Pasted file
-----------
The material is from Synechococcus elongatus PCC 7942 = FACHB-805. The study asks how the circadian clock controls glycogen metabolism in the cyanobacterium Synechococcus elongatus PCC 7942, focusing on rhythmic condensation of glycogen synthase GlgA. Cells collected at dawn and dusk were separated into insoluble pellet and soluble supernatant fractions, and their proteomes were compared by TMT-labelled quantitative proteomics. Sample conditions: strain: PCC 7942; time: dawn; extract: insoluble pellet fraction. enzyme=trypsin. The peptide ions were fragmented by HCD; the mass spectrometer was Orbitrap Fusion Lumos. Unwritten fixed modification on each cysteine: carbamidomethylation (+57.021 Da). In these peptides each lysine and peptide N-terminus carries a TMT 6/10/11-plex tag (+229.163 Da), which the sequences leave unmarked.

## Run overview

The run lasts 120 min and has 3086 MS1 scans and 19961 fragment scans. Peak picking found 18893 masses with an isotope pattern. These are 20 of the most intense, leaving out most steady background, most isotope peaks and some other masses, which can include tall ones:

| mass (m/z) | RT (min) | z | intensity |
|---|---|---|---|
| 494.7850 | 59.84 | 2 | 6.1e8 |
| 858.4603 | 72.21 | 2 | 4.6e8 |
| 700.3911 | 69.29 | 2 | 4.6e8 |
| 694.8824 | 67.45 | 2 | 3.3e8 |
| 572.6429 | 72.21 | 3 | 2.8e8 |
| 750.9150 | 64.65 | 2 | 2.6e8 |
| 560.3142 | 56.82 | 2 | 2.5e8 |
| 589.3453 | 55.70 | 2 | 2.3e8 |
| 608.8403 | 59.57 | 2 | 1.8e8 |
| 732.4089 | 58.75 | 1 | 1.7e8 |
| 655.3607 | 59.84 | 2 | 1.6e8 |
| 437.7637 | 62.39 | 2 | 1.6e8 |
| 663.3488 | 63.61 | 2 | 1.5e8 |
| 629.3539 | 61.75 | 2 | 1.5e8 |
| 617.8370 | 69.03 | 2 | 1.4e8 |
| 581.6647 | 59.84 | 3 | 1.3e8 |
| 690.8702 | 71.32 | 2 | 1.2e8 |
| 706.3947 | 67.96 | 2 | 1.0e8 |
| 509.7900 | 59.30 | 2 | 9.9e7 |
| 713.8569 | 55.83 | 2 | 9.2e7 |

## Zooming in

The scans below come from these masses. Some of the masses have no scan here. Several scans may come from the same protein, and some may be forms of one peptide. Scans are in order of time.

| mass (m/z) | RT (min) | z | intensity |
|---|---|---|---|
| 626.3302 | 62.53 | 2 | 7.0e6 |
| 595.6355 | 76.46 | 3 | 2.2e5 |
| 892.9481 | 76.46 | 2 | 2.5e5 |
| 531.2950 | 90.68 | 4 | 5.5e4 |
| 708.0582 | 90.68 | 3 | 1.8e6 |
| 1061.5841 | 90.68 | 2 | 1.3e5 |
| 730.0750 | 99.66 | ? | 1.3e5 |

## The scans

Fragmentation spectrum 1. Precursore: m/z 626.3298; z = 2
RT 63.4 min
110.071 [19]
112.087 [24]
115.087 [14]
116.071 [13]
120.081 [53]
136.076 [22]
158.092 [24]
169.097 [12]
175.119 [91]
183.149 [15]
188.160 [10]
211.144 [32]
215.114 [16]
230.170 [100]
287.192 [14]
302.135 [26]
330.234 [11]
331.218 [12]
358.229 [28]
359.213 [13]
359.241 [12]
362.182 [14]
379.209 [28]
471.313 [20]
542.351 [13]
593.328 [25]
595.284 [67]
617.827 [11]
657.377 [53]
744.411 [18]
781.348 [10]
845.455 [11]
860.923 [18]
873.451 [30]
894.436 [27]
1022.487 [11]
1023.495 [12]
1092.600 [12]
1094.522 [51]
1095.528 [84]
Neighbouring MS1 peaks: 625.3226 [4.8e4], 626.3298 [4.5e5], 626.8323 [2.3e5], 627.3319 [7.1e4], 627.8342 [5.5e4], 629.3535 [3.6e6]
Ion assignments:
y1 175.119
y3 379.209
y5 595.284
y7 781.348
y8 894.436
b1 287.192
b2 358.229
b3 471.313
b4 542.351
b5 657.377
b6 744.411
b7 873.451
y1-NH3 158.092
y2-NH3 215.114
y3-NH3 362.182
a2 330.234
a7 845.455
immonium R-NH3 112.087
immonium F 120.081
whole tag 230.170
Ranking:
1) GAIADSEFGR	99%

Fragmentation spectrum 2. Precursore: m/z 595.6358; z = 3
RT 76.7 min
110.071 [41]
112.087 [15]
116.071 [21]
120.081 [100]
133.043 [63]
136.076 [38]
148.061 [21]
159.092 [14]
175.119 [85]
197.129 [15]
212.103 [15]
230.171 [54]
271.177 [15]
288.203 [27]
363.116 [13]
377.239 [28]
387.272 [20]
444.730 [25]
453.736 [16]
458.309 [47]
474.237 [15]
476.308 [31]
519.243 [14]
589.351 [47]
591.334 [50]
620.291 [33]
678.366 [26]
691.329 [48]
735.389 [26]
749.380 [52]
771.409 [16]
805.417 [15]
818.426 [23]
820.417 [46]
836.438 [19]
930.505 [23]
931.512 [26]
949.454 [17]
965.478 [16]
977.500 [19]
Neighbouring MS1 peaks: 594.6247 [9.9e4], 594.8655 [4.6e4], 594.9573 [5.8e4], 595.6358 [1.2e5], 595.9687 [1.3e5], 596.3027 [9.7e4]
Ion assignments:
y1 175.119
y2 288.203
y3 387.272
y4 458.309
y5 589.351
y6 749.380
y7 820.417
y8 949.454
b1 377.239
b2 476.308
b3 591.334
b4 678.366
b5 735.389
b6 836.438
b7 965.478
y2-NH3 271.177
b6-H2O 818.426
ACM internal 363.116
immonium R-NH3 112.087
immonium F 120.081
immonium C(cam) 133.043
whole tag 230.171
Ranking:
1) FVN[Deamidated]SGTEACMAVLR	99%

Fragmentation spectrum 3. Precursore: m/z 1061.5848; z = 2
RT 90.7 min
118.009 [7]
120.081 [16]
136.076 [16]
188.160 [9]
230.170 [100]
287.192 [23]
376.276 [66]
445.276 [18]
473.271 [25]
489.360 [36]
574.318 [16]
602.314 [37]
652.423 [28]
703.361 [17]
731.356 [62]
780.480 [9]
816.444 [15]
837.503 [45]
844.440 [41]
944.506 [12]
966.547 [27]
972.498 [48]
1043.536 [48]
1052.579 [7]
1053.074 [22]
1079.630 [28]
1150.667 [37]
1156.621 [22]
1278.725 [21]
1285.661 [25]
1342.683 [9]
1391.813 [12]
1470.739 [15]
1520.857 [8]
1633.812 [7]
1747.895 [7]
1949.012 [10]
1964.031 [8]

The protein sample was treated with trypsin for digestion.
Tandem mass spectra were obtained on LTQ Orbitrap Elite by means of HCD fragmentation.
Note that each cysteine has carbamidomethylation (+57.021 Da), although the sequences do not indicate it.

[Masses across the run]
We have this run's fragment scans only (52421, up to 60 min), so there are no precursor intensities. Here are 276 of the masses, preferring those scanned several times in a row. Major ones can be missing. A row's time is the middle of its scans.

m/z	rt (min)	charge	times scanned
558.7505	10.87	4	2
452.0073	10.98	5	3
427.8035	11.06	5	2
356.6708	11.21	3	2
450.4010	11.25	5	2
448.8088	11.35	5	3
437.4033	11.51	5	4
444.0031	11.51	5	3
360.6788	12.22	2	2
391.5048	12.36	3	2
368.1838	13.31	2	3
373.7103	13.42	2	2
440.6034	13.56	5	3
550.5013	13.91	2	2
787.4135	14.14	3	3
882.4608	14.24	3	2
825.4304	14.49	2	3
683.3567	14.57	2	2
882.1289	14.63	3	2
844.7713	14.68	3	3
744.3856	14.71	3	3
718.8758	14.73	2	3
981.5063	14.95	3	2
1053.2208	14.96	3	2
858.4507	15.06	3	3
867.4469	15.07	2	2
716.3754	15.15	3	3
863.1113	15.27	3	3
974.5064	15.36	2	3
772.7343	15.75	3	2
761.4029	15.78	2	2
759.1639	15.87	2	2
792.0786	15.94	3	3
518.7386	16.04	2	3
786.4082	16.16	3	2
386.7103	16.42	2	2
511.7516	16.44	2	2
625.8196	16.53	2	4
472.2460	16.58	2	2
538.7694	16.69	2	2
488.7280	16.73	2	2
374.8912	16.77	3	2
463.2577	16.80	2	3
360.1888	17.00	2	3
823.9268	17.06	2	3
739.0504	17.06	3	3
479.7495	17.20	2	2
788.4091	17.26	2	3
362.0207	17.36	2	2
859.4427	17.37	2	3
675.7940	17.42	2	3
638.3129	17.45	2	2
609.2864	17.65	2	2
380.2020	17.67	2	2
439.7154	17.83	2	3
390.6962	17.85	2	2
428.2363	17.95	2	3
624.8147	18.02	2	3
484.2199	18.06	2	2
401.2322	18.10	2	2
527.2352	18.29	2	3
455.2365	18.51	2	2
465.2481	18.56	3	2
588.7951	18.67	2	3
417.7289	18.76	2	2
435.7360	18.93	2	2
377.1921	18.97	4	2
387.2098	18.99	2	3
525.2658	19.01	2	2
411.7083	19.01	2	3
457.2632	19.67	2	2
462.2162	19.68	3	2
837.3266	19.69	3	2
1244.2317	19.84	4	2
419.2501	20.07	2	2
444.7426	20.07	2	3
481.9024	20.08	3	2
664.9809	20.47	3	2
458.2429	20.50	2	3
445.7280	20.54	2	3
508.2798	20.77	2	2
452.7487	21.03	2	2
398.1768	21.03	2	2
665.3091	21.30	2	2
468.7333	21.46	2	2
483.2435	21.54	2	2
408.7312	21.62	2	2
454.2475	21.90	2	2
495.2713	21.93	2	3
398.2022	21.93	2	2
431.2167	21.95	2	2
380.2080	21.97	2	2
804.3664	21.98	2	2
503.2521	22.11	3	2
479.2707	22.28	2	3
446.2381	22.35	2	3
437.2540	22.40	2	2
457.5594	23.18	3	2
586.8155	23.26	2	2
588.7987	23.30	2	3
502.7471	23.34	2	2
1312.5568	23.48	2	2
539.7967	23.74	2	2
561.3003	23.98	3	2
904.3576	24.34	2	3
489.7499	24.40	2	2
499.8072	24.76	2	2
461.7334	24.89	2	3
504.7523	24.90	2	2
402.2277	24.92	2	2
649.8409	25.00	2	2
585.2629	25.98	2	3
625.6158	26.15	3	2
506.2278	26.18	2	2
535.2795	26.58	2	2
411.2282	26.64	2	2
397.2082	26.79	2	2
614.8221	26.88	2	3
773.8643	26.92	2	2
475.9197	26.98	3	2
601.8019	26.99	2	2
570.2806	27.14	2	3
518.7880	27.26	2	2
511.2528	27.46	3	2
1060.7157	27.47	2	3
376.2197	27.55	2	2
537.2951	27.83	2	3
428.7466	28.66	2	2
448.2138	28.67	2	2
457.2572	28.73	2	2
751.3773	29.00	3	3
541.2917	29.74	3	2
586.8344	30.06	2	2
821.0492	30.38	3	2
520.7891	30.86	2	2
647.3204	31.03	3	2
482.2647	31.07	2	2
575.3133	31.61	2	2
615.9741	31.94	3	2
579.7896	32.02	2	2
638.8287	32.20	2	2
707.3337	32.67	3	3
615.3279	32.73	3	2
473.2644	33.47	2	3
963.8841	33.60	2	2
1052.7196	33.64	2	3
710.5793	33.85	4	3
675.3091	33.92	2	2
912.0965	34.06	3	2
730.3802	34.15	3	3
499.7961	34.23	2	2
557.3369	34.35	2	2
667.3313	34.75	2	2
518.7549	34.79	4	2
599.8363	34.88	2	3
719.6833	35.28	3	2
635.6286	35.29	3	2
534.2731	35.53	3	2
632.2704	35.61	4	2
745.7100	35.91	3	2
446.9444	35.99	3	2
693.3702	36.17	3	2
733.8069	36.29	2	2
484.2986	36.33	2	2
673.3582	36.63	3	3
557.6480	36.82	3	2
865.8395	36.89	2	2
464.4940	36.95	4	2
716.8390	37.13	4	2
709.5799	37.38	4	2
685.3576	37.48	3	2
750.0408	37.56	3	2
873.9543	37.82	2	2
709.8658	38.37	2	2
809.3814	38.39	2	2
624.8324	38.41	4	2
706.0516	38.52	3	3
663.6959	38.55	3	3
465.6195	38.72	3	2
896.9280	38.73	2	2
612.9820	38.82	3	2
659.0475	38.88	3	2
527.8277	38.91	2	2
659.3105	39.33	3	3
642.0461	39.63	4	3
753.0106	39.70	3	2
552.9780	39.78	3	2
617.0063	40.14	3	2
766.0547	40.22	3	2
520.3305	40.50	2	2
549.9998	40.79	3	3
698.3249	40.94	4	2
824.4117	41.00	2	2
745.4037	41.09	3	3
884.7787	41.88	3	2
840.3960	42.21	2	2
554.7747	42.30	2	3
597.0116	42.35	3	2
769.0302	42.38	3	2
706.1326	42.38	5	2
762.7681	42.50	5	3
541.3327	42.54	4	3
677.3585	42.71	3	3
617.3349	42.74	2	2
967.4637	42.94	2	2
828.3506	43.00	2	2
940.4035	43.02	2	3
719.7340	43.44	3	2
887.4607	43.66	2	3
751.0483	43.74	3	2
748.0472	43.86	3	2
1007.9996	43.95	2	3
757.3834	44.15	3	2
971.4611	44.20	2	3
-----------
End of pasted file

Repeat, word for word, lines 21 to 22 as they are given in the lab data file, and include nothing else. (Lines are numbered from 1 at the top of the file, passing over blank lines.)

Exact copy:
| 581.6647 | 59.84 | 3 | 1.3e8 |
| 690.8702 | 71.32 | 2 | 1.2e8 |